Recent Books and Publications
A Call for Change: Providing Solutions for Black Male Education
Houghton Mifflin Harcourt (2012)
Dr. Green, George White and Dr. Kevin K. Green co-authored Chapter Two in this book. The chapter is titled “The Expectations Factor in Black Male Achievement: Creating a Foundation for Educational Equity.”
Early Warning Signs of Potential Dropouts: What Can Be Done
Clark County School District (2012)
Robert L. Green and associates George White and Dr. Theodore Ransaw produced the publication. It is based on a knowledge-sharing project involving elementary school principals in Las Vegas. The principals were provided information on the early warning signs, indicators that a young child will likely drop out of school at a later age. The principals then provided information on their past effective responses to indicators or their best ideas for addressing early warning signs.
The American Dilemma and Challenge: The African American Male Dropout Rate
Robert L. Green & Associates (2010)
Dr. Green and Drs. Bradley Carl, Kevin K. Green and Robert E. Mount produced this report on the black male dropout rate crisis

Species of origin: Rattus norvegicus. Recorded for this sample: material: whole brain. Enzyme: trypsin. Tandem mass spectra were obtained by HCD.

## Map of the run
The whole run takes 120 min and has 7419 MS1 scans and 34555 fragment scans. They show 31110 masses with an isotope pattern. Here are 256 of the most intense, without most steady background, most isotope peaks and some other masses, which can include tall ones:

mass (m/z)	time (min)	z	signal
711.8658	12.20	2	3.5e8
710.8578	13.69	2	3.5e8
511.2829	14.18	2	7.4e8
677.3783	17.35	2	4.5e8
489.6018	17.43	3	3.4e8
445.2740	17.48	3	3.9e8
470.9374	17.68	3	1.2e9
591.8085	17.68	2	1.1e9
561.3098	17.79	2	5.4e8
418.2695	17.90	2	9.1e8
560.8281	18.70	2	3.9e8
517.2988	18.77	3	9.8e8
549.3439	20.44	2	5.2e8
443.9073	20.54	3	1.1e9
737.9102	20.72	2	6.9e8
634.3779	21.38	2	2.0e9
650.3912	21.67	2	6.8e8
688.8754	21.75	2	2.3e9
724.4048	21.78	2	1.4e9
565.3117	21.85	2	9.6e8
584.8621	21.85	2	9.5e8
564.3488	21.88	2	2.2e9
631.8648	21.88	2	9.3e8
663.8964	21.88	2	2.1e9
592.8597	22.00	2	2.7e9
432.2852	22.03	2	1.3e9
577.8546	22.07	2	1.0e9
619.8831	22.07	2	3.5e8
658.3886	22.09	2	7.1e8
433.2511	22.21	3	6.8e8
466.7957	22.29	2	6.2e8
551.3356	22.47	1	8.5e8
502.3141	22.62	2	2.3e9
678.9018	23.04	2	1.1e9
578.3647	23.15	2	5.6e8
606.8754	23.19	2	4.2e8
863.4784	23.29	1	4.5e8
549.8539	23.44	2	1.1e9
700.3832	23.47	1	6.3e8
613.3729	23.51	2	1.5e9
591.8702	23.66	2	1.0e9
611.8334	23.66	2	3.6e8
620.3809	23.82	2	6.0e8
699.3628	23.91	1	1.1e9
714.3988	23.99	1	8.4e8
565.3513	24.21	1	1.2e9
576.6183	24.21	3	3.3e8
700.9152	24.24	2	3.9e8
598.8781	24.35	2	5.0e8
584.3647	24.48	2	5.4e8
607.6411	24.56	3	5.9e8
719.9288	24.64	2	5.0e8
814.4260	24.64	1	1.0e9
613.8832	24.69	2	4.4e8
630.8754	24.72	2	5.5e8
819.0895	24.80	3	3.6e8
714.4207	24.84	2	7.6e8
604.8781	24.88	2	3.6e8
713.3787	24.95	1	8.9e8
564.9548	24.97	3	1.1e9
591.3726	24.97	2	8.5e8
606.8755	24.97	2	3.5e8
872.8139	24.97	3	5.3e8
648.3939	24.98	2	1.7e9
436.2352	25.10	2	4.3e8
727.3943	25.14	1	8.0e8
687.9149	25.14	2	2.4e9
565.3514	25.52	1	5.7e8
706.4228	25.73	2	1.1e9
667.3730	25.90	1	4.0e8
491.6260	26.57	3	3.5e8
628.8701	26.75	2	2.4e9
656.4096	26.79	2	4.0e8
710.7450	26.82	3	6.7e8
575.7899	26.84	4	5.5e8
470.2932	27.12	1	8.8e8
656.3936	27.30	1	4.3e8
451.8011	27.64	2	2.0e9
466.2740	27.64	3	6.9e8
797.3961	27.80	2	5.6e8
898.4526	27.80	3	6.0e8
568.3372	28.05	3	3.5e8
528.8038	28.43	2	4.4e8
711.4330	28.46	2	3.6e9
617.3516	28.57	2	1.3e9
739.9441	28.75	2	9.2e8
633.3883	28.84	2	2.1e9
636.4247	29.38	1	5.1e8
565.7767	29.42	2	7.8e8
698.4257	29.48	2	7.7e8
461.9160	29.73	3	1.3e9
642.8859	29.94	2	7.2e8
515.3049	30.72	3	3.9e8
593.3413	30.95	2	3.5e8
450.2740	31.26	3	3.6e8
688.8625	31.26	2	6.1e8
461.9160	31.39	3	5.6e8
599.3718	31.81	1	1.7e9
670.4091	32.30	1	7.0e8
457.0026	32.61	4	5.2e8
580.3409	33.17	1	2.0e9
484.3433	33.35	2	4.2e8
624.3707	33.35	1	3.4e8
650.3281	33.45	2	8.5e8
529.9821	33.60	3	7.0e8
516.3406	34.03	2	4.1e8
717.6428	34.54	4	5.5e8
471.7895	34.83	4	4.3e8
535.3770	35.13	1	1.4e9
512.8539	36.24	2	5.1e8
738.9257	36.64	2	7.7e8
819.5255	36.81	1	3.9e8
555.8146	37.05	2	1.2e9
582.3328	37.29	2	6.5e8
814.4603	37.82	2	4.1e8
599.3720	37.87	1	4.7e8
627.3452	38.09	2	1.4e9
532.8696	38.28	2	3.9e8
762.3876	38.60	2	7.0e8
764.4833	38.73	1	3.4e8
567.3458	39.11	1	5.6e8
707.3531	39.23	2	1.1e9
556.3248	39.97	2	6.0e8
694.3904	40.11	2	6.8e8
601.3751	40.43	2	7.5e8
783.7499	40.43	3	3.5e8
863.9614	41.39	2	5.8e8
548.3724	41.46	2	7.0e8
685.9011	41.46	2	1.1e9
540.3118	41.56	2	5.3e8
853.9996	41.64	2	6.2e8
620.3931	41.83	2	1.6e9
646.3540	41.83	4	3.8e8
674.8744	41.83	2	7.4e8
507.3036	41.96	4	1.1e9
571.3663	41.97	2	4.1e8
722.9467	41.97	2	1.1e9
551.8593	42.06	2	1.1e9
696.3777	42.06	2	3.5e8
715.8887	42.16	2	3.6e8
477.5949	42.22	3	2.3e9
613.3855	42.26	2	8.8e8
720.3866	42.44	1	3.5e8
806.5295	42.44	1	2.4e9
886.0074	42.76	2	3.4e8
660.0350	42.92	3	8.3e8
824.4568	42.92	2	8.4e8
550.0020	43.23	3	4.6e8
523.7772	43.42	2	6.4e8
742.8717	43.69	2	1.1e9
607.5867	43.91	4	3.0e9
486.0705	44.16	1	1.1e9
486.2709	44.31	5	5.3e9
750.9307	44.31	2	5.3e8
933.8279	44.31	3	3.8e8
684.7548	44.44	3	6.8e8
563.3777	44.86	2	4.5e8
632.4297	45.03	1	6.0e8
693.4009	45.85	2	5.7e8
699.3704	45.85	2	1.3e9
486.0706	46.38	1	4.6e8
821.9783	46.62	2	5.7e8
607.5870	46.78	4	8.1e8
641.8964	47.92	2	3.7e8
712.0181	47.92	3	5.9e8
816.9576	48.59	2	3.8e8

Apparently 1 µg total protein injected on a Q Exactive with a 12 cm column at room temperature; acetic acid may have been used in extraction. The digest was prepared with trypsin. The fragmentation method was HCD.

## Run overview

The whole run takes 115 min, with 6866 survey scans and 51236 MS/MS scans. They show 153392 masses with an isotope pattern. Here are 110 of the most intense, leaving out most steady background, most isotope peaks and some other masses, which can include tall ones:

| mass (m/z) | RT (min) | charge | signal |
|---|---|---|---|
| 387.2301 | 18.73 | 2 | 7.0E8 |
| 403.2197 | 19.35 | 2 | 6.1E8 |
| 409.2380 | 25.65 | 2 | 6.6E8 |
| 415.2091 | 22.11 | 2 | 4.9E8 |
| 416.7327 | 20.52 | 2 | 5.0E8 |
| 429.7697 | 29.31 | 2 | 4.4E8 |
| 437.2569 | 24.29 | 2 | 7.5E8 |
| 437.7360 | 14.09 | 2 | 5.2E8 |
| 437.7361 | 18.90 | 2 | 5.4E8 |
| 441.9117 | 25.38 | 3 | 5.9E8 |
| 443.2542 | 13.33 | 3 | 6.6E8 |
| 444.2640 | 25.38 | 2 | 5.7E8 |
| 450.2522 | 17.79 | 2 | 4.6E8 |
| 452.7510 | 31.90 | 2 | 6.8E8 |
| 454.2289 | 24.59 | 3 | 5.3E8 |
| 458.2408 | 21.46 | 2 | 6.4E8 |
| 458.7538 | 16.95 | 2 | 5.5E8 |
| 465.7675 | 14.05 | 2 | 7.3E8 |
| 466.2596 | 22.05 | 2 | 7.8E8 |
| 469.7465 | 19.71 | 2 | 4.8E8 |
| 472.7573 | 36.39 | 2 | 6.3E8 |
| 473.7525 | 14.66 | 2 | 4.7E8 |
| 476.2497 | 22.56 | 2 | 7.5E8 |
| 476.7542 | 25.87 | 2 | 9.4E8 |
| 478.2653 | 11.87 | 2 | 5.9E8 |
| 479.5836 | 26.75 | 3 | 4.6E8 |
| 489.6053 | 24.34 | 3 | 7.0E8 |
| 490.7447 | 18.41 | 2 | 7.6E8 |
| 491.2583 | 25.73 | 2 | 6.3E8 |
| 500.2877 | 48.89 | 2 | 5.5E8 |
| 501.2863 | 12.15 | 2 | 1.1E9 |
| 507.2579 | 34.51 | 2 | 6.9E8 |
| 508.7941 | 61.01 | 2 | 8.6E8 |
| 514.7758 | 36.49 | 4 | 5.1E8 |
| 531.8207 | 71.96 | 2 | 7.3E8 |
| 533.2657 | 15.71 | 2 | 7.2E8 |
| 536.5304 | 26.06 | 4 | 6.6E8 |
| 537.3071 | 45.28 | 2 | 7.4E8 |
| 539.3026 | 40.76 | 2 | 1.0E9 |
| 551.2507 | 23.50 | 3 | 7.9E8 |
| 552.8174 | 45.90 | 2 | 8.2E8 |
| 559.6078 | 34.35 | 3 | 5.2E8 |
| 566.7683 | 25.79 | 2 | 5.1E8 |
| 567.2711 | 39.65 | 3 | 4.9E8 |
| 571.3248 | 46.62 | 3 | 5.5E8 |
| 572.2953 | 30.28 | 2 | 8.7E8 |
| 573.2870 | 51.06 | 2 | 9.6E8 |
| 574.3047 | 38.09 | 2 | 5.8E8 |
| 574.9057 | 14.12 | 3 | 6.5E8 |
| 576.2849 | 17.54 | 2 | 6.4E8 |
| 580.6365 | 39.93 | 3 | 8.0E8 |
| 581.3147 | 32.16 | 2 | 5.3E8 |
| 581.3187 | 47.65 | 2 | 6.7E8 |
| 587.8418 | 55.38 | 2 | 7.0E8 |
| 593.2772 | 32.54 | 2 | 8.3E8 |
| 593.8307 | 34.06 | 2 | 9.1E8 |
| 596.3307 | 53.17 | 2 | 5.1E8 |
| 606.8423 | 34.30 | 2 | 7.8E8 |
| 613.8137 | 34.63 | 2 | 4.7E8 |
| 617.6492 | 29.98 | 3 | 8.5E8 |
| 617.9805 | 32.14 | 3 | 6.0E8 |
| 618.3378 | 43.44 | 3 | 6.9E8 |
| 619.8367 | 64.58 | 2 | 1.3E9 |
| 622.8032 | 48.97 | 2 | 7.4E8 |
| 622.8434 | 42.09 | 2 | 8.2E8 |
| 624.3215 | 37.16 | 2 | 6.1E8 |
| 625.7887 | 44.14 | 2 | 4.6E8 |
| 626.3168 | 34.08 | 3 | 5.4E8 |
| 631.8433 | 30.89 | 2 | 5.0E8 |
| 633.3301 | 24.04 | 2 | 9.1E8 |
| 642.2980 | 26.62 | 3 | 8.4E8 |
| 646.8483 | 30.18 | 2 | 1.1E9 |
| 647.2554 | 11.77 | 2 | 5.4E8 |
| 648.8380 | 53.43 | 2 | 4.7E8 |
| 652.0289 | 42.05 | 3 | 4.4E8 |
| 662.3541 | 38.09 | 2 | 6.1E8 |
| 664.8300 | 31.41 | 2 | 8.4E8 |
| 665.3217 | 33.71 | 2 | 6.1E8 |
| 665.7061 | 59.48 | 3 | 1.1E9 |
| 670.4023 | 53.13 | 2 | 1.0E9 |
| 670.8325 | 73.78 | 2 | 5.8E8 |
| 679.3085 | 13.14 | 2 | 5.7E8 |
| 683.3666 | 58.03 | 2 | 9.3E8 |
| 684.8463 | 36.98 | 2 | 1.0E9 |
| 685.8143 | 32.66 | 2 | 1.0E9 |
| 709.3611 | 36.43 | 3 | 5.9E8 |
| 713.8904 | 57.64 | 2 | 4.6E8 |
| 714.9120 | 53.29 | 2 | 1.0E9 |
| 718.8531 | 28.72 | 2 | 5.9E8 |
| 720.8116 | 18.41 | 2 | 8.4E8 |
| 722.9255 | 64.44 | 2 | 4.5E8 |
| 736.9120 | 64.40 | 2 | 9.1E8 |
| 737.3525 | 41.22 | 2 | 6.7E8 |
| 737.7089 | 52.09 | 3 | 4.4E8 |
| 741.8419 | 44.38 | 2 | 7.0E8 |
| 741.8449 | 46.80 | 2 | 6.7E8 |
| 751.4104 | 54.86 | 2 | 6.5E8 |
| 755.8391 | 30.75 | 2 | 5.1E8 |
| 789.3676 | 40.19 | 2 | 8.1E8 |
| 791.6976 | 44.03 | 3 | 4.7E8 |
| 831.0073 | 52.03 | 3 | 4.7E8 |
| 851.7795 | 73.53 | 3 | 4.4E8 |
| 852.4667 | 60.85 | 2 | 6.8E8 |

Expectations: How Teacher Expectations Can Increase Student Achievement
McGraw Hill SRA (2009)
This was an important expectations training manual for teachers produced by Robert L. Green.
Expectations in Education: Readings on High Expectations, Effective Teaching, and Student Achievement
McGraw-Hill SRA (2009)
Robert L. Green edited this anthology on expectations, which includes a chapter by associate Kevin K. Green.
The Urban Challenge – Poverty and Race
Follett Publishing Company (1977)
Dr. Green’s groundbreaking book examined a range of urban issues – poverty, urban finance, housing and law enforcement among them. It generated critical acclaim and a high sales volume. The book was required reading in many university courses nationwide.
Publishing Excerpts from Forthcoming Books
The Making of a Memoir
This is a pre-publication synopsis of At the Crossroads of Fear and Freedom: A Memoir on the Fight for Social and Educational Justice, an autobiography to be published in 2014.
There have been hundreds of books, movies and theater productions on the Civil Rights movement, stories of brave activists who – on behalf of beleaguered African Americans – blazed a path to legal equality that also paved the way for social justice movements for women and Latinos.
But none of these treatments have the remarkable perspective of Dr. Robert L. Green, a friend and colleague of Dr. Martin Luther King, Jr. He served as education director for King’s Southern Christian Leadership Conference during a crucial period in Civil Rights history and – as a consultant for many of the nation’s largest school districts – he continues to fight for social justice and educational equity.